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Magic, Tragic, A Loss, A Win? Faith No More's The Real Thing 30 Years On
Matt Evans , August 5th, 2014 01:55

Matt Evans looks back fondly on his gateway drug to metal which came out 30 years ago.

It all started with a poorly recorded Memorex DBS 90. Clear plastic adorned with garish pink, blue and yellow blocks. A lesser cassette, cheap and very much uncheerful, with all the clarity of a neglected fishtank. Yet it was to achieve totemic status in my personal archaeology, bearing the seed of a life’s musical obsessions. My first ever rock tape. On one side, the debut album by The Quireboys, the croaky, ersatz-Faces rootsiness of which kept me briefly entertained then, and makes me want to vomit barbed wire now. On the other, something else entirely.

Before The Real Thing, my relationship with music was unformed and unfocused: I’d had brief, vaguely enthusiastic flirtations with Madonna, Sigue Sigue Sputnik, A-Ha, Prince’s Batman soundtrack, the Blues Brothers, but once I discovered metal, everything changed. There was something in the energy and volume and social unacceptability of this music that captivated me then, and still does. At the time, FNM were just one of many metal-or-thereabouts bands to fondle my affections, but they’d have a lasting impact that Skid Row, Pantera and the Electric Love Hogs would not. Not only was TRT my first exposure to Faith No More, it was my gateway drug to rock; to metal. And it would eventually lead, via Mike Patton’s work with Mr Bungle and beyond, to jazz, to world music, to noise, to improvisation, to modern composition, to a universe beyond leather-and-denim tribalism.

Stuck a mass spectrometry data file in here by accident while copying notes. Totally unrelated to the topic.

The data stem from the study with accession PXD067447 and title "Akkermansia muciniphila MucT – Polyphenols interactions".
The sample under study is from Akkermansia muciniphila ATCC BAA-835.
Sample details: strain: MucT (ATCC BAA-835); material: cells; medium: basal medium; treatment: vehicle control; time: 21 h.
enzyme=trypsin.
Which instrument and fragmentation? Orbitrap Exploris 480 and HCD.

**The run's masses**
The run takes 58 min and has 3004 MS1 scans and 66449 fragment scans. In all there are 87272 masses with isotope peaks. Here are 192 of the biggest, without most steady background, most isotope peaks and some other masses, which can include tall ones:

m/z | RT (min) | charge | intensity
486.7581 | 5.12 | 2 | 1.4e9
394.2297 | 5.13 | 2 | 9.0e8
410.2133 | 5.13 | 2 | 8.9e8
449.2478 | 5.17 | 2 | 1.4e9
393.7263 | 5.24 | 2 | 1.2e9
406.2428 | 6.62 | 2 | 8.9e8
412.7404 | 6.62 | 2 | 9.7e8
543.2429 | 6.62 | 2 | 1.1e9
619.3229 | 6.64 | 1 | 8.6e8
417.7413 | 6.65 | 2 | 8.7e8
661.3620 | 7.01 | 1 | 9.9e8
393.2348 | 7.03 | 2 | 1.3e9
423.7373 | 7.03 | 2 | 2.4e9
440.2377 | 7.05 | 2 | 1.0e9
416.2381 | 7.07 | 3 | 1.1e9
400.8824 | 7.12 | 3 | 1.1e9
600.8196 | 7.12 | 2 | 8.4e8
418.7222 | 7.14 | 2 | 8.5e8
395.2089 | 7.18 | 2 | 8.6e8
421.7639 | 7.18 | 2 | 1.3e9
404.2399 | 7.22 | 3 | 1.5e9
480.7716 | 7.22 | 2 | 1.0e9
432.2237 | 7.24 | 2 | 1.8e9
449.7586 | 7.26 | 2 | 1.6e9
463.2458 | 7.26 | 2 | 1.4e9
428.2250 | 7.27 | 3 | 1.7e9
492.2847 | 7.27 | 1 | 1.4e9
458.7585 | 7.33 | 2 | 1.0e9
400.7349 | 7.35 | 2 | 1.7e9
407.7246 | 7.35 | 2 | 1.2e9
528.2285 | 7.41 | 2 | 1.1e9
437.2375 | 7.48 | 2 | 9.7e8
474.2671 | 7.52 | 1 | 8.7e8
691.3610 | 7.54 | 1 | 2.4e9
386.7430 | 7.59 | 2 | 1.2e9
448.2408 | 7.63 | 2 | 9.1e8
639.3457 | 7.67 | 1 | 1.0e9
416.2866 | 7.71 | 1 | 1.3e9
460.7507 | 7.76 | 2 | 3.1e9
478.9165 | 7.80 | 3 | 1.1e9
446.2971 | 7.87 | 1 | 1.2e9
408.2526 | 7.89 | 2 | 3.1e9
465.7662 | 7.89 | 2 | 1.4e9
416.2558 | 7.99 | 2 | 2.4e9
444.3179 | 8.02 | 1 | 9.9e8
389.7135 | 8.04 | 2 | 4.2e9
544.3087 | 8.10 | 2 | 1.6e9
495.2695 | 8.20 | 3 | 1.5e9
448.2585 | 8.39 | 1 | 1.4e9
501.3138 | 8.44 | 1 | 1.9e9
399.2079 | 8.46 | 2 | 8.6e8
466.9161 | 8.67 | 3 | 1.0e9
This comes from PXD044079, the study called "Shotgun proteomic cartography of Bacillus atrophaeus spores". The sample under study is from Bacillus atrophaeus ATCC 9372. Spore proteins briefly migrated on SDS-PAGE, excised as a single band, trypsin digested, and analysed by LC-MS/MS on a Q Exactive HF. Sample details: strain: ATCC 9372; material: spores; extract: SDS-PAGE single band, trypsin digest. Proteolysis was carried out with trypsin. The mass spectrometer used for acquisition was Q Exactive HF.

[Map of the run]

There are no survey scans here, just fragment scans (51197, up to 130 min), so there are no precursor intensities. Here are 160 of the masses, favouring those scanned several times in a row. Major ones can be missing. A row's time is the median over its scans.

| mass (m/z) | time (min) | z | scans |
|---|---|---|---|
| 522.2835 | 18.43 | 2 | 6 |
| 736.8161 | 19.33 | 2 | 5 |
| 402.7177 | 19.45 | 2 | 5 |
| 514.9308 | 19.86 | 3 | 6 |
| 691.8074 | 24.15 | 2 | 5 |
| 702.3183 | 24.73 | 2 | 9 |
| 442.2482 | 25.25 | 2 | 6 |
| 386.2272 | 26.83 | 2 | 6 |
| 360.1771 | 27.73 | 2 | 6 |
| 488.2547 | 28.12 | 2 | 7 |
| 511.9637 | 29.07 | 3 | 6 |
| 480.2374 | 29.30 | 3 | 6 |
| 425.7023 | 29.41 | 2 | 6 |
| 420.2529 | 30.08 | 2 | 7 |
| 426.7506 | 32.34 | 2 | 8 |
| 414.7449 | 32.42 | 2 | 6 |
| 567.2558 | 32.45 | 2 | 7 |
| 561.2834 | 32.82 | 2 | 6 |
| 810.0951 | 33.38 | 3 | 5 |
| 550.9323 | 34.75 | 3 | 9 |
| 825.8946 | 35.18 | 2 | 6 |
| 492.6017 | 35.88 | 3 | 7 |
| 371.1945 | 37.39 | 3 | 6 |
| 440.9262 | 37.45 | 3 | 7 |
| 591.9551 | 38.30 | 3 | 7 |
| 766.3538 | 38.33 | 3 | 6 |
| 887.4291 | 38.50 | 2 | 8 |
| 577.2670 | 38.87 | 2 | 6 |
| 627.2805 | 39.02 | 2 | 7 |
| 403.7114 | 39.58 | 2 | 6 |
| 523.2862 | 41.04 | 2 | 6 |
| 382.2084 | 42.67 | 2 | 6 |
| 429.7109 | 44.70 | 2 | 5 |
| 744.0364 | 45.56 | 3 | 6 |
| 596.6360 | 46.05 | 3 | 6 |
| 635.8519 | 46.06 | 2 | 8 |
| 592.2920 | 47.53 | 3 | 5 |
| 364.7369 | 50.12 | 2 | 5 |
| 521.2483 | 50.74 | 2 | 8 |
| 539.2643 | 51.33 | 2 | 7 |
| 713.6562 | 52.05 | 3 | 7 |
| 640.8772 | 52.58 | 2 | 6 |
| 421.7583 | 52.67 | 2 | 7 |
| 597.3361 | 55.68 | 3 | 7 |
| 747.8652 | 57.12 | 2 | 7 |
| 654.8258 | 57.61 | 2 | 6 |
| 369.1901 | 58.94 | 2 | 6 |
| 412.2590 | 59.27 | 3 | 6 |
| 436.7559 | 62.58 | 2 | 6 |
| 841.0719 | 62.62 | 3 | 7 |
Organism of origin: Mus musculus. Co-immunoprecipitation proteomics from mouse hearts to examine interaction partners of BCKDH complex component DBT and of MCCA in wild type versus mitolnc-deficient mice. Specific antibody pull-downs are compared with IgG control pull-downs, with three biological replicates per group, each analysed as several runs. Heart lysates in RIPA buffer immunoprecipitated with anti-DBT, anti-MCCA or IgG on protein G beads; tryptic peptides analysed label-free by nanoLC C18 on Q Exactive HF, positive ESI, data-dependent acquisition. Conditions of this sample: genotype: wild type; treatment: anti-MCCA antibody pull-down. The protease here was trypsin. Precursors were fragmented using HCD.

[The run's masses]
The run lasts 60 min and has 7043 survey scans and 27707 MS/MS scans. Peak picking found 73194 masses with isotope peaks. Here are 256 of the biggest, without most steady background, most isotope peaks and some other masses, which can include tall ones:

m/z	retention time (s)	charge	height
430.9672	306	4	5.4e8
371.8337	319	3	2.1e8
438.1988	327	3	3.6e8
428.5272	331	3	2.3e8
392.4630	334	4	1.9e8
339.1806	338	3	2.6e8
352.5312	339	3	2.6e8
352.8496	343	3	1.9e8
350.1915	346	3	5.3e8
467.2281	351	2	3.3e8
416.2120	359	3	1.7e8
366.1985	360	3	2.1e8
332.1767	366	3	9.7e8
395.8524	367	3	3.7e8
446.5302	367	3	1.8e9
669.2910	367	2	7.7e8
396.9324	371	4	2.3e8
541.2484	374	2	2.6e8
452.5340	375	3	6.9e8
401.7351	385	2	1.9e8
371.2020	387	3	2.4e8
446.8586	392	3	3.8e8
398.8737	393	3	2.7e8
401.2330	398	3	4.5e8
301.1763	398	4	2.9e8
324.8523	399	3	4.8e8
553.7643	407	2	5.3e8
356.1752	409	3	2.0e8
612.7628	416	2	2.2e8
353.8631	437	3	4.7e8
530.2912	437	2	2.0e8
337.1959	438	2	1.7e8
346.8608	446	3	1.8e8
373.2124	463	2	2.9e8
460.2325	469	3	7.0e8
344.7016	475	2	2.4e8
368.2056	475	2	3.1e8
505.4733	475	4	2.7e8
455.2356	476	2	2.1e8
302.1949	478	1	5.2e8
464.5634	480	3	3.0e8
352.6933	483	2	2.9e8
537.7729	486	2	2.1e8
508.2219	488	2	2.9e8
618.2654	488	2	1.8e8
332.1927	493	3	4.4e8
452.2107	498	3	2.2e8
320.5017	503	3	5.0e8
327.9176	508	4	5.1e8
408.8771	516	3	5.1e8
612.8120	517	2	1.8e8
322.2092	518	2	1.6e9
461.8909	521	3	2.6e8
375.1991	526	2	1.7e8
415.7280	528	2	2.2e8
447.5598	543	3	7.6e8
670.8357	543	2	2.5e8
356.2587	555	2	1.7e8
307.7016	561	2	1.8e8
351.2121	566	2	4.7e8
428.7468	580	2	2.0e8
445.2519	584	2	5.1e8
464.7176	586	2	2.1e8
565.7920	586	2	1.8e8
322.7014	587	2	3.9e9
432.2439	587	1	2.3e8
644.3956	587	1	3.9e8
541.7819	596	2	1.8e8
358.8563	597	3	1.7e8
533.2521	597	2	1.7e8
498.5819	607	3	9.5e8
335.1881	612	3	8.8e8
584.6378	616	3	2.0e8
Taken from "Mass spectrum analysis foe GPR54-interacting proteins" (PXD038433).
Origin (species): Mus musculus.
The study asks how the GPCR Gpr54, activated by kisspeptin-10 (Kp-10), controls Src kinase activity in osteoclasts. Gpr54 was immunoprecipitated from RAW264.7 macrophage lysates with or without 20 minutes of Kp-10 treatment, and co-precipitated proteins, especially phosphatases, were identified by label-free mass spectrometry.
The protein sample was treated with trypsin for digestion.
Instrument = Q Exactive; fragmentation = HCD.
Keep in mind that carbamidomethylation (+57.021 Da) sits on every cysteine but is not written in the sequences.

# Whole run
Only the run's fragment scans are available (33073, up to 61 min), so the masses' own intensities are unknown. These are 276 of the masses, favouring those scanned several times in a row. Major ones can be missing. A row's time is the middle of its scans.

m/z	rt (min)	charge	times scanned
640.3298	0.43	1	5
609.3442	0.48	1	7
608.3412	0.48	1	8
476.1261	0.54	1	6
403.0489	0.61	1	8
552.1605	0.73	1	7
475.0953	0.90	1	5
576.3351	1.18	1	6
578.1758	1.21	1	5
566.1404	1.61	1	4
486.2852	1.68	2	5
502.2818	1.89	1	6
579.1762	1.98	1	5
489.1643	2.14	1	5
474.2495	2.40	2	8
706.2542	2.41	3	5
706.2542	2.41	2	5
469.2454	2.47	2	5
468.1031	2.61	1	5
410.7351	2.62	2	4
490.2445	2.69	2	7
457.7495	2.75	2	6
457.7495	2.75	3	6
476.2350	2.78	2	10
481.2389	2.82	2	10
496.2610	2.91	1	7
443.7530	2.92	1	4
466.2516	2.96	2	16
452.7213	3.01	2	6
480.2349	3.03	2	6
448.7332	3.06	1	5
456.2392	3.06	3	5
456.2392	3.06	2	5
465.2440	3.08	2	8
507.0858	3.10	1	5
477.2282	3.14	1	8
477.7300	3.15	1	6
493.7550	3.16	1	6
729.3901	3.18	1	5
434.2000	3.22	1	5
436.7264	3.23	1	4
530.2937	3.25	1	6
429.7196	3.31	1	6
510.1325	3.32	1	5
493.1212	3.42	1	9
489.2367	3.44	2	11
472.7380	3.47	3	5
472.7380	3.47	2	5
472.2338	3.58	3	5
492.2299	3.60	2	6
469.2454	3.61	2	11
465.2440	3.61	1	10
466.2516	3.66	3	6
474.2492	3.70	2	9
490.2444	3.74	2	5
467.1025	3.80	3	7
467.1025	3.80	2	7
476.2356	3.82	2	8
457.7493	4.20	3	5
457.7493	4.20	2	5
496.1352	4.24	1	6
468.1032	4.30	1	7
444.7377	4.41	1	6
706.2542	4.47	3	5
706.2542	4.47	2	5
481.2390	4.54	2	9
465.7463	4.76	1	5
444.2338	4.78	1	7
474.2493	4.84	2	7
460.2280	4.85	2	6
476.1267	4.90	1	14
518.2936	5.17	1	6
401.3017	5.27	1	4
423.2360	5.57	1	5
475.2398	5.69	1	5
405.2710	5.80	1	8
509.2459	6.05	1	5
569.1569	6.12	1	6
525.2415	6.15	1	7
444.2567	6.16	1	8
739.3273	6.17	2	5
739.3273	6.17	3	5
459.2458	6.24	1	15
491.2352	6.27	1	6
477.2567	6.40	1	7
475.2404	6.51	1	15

To the wider world, and to me, it seemed that Faith No More arrived brand-new and fully formed in 1989. Of course, by the time of The Real Thing’s release, they’d been around almost a decade, in several forms and under a few names. In the early days, they blazed through many vocalists, including Courtney Love, before finally settling on Chuck Mosley – a hugely charismatic but apparently difficult character, whose strengths as an idiosyncratic rapper made up for his technical shortcomings as a melodic singer. Nonetheless, Chuck-era FNM made two superb albums – We Care A Lot (1985) and Introduce Yourself (1987) – but these are the work of a very different band to what would come later. With their collision of funk, punk, metal and rap, FNM’s genre-mashing spirit is very much there, but these are lean, raw, fierce, low-key and grimy records, with dogged, jaggy riffs and massive beats that often pay homage to Killing Joke. But change was coming. After one in-band dust-up too many, Chuck was booted out, and a new singer was sought.

It was guitarist Jim Martin who suggested Mike Patton for the frontman slot, based on a demo tape he’d been sent of Patton’s high-school band Mr Bungle – slightly ironic given that friction between Patton and Martin would eventually provoke the latter’s departure. Patton’s induction into the band was extremely swift. An album’s worth of songs had already been written before he arrived: mostly instrumental, some with words from Chuck. Patton wrote an entire album’s worth of lyrics in 12 days, and the new lineup played its first gig in San Francisco in November 1988. The Real Thing was released the following year – and once MTV picked up ‘Epic’, there was no avoiding Faith No More.